Early Life in Fillmore as Recalled by One of its Earliest Residents
Elbert Bailey Turner
The following is a first person account of early life at the beginning of settlement of Fillmore found in the archives of the Fillmore Historical Museum.
In April, 1933, an early pioneer in Fillmore, Mr. C. C. Elkins, was interviewed about Fillmore’s early years. He had described the simple boarding house, where his family had first stayed upon their arrival on the railroad, as an “up and down boarded house.”
Mr. and Mrs. Elbert Bailey. Turner were also early pioneers here who had settled first in Fillmore and later moved to the Sespe. They had owned and managed that boarding house on what would become Main St. before and after the arrival of the railroad. Life was hard with few conveniences. It took grit to survive and prosper.
Mrs. Turner (Lucinda) who was then living in San Diego took offense to Elkins’ description of her boarding house and expressed her opinion in two letters to the editor, Mr. Wagner, in the April 28th edition of the Fillmore Herald.
Cottage Hotel owned by the Turners
In the first letter she recalled some earlier history as follows: “Dear Friend Wagner: I am writing some news which are facts. We are the oldest settlers of Fillmore. I won’t hear to it for any one to take the feather out of our cap and put into theirs. I was always proud of that place. There was a lot of nice old settlers. I think of the nice picnics in Kenney’s grove. I know there are just as fine people now in Fillmore. If there wasn’t they would not be there. We are well. Best wishes for you and Fillmore people and friends.”
In the second letter she described what she and her husband had to do to survive those early years. “Dear Editor: In our home-town paper, the Fillmore Herald, I read that Mr. and Mrs. C.
C. Elkins, Sr. celebrated their 62 wedding anniversary. We wish them health and many more happy anniversaries.
The writer of their affair was mistaken in one instance. One of the shacks as he called it, was a California built house 30 X 60, 12 rooms 10 feet high, cloth on walls and papered, neatly furnished and clean and Mrs. E. B. Turner was the manager and cook, with hired help. We also ran a livery stable. We had a paying business but it was hard work with many disadvantages. No meat market, no stores or vegetable wagon every day at your door. Our meat was shipped from Ventura by the Hobson brothers. Easly of Santa Paula furnished most of our vegetables. E. B. Turner butchered a hog now and then and Alfred Stone killed deer. He sold the best part to us. I pickled beef and sides of pork to help out. We had a pen of fat chickens, paid 25 cents for a five or six-pound young rooster, so you can see it was not a fool’s job to take care of our little business.
I add to this that C. C. Elkins family boarded at our place, the Fillmore Hotel, till he could build a temporary place to live in. In a few weeks he began building a two story building with living room and his store on the first floor. It was needed.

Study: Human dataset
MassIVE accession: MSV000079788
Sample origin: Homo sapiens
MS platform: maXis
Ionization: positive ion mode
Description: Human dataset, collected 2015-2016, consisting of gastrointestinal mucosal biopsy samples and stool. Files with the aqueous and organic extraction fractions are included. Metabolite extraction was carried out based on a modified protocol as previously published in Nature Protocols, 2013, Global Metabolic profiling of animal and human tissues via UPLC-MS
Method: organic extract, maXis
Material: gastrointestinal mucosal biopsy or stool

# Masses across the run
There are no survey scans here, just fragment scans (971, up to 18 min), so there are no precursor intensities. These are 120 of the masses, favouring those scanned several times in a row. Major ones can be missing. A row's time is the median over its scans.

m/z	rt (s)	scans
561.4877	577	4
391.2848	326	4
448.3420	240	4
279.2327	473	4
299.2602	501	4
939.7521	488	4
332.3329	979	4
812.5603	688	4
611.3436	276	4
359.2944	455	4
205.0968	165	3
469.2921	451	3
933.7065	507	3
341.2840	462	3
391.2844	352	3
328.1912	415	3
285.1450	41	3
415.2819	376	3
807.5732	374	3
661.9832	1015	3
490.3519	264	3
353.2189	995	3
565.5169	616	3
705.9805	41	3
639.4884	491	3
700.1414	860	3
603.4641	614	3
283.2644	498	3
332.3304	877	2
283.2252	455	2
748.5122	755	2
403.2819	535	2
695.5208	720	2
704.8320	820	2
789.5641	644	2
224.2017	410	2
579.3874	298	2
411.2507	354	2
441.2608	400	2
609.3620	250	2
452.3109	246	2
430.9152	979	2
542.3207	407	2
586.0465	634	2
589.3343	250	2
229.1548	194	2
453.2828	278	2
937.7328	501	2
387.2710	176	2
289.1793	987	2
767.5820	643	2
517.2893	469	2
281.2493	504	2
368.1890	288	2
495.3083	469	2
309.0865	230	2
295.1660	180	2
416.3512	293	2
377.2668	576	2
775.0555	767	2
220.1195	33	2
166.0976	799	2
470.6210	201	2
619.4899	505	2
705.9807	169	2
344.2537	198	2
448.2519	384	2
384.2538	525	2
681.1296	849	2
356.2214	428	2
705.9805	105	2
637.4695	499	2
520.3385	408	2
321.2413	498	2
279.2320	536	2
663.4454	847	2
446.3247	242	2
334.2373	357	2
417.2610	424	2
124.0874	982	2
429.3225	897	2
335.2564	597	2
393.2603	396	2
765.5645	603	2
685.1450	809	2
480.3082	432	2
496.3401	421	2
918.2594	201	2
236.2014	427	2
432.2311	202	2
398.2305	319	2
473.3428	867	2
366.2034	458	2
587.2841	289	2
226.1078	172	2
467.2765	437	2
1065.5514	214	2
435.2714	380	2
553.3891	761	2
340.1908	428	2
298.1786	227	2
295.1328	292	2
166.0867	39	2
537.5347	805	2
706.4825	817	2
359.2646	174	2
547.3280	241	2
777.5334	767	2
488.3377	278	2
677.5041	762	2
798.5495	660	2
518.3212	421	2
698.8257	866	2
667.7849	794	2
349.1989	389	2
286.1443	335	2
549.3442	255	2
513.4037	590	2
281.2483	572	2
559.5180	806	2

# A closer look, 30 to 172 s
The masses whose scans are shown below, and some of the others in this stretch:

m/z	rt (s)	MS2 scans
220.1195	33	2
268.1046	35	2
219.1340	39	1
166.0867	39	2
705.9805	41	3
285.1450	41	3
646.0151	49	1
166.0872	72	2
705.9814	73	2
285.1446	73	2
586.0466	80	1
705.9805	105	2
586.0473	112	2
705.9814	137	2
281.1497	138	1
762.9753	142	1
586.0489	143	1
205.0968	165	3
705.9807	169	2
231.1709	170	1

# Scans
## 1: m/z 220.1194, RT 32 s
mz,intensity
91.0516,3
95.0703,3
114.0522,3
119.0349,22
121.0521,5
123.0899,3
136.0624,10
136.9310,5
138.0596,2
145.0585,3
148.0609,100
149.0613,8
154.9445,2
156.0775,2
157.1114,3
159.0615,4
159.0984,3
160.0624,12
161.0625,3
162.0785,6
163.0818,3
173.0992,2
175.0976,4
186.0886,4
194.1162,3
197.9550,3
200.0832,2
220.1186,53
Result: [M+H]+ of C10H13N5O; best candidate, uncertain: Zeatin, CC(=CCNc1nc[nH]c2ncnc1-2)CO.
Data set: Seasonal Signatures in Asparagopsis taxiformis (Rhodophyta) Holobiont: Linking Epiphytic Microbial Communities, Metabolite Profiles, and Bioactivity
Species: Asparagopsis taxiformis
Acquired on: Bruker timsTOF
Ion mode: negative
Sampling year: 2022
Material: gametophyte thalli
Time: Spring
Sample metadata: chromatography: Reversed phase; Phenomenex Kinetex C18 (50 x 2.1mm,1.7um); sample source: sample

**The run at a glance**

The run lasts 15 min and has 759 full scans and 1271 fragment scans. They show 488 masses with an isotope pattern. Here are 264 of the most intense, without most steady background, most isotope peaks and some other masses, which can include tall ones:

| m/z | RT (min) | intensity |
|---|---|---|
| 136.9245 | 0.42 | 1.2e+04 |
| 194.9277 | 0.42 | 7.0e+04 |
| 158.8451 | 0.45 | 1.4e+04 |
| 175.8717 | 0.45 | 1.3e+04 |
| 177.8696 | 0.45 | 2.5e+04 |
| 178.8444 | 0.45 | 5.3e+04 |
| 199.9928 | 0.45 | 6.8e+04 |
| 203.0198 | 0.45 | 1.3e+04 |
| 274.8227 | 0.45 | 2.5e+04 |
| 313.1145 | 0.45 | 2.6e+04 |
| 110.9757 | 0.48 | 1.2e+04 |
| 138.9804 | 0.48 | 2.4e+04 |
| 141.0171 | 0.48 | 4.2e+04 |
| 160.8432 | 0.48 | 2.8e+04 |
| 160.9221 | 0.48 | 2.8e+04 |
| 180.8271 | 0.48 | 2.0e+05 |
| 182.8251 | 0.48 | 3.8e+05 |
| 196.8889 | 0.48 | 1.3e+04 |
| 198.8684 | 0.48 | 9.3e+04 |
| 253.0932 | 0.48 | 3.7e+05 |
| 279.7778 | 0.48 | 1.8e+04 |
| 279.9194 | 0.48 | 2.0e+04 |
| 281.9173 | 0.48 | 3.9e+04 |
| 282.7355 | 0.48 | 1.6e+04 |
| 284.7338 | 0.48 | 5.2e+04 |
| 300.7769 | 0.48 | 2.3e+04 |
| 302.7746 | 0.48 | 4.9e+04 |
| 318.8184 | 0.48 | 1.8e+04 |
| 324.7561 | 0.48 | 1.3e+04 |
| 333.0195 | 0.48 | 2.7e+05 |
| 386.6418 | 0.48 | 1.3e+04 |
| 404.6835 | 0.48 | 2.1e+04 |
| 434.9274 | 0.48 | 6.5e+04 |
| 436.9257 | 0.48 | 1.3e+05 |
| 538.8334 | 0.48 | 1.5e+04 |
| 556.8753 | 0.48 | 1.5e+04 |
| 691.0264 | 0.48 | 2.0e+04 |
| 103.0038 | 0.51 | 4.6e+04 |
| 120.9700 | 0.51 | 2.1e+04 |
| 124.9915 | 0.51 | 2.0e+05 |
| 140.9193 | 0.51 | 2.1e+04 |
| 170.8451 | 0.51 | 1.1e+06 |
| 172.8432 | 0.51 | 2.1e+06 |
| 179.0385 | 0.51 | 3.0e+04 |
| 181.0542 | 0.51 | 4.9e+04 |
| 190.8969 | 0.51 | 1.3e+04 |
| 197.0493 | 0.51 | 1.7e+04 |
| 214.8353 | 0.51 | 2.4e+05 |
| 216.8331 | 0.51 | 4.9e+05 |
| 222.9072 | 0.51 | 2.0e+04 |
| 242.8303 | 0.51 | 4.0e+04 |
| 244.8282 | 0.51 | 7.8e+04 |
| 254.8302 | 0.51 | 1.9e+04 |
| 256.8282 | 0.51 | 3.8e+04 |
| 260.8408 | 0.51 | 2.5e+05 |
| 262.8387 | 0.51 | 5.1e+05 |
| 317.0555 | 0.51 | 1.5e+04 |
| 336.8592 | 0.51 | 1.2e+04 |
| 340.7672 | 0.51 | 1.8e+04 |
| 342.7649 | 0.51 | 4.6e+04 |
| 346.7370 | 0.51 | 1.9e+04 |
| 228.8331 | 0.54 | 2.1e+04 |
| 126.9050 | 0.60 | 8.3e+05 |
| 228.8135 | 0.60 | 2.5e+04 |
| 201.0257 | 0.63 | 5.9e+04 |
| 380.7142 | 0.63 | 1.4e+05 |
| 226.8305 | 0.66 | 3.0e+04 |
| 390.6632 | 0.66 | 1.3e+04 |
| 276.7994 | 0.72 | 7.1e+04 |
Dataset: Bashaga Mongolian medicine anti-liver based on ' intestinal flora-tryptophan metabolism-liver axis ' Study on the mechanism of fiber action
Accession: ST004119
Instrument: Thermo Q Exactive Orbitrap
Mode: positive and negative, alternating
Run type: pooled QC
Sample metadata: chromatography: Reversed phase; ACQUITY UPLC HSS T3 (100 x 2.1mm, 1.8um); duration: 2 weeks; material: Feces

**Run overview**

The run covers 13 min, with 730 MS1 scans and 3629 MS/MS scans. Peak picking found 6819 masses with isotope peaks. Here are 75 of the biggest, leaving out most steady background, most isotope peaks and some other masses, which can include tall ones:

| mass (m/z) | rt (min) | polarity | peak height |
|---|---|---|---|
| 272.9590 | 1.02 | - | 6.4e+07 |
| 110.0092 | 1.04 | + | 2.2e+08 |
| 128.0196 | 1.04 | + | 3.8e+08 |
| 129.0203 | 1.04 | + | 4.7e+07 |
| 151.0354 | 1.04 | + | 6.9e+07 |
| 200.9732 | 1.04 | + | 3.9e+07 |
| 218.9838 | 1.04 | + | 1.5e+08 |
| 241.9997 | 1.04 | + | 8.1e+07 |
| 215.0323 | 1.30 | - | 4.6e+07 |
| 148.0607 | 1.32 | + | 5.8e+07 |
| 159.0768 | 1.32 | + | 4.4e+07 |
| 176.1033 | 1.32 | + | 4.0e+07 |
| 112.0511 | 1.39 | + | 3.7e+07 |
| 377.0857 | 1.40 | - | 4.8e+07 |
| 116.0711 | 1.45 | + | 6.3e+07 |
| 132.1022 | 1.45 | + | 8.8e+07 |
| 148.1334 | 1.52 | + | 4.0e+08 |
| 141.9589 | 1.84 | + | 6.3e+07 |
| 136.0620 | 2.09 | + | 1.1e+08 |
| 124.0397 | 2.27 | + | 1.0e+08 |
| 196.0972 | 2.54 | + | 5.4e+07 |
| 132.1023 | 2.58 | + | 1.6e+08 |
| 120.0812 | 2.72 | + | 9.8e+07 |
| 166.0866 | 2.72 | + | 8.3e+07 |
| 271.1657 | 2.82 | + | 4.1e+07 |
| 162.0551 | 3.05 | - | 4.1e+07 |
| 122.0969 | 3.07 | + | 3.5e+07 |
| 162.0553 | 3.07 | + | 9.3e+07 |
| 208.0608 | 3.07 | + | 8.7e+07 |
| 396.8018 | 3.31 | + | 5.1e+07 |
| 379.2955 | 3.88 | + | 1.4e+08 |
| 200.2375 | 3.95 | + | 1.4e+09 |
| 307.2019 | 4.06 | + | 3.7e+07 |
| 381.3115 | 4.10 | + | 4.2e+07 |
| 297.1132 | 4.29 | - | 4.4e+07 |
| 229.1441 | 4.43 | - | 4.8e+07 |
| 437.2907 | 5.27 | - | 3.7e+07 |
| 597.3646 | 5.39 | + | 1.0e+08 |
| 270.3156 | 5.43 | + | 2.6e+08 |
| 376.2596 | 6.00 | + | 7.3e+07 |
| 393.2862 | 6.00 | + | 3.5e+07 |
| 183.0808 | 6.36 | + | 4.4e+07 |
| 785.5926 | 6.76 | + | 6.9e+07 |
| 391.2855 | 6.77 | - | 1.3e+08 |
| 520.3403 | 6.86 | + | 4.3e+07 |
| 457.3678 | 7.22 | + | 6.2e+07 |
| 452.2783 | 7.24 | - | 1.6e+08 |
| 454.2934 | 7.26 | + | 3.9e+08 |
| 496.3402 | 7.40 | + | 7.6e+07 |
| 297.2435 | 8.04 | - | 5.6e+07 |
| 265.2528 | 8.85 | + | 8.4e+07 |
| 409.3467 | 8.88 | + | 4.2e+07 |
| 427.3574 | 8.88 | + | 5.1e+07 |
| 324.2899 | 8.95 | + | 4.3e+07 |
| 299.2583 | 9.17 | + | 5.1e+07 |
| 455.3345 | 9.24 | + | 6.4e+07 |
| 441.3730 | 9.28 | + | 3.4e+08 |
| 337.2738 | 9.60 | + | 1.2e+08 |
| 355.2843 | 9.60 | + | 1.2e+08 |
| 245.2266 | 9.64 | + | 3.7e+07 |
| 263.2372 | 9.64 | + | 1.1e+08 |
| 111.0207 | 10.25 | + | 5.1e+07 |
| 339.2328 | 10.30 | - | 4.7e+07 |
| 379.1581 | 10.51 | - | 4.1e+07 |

E. B. Turner was the first post master of Fillmore. He fixed a front bedroom in our hotel where he took care of the post office for a year or so. Then it was moved to the depot. George Tighe was depot agent and E. B. Turner appointed George Tighe assistant postmaster. Turner said “There wasn’t any money and no honor to work for nothing.” He rented the hotel to George Tighe’s mother for a year.”
Turner and Buckman Garage
“Here are some facts and I want to say the editor in Fillmore in 1887 was a 13 year old boy, a son of Mr. Buckston. The family lived at the old ranch house. The paper was two sheets about 10 X 12 inches. George was a rustler for news. A neighbor by the name of Bill Smith came in the hotel. He said our baby is dead. It was one day old. I haven’t any money to pay for a coffin. I told him I could make one. We had some wide redwood boards. I measured the size and shape on the floor of our back porch. In about an hour I had it finished. I lined it with white cambric and oiled the outside. It was a neat piece of work. I read of a man making his own coffin. It would be time thrown away for me to make mine, for I want to be cremated.
Mrs. E. B. Turner”
Turner home in Sespe
In October 1933, C.C. Elkins was being interviewed by Charles Jarrett also for the Fillmore Herald. In that interview he also noted that, “Mrs. Turner had taken offence to hearing her little bungalow hotel described as an “up and down boarded house. He emphasized to the interviewer “Don’t call them shacks. I was bawled out for doing that a while back.”
The Turners prospered, moving to a nice two story home on the Sespe. E. B. died September 12, 1936; Mrs. Turner died in June 1945. They had married in Kingman County, Kansas. According to Mrs. Turner, “Ours was the first marriage ceremony ever In Kingman County, Kansas. The justice of the peace was a bit nervous and had to read his book to find out how to tie the knot. It was cold in his dugout office. All he had for fuel was cornstalks. While he was tying the knot his wife broke up corn stalks to keep the place warm.” The Turners came to California on an immigrant train. Coaches were attached to a freight train. They were 10 days making the journey to San Francisco. They then went to Portland by boat, returning to Ventura County by covered wagon.”
They were very representative of the immigrants to the Fillmore, Sespe region. They came to California by wagon, railroad, and boat. They were hardy. They knew what they wanted and achieved their dreams one mile at a time. But their names were not as well-known as the “city fathers” and large farming companies. They were simply the people who made Fillmore grow and prosper by hard work and ingenuity.
Mr. and Mrs. Turner in retirement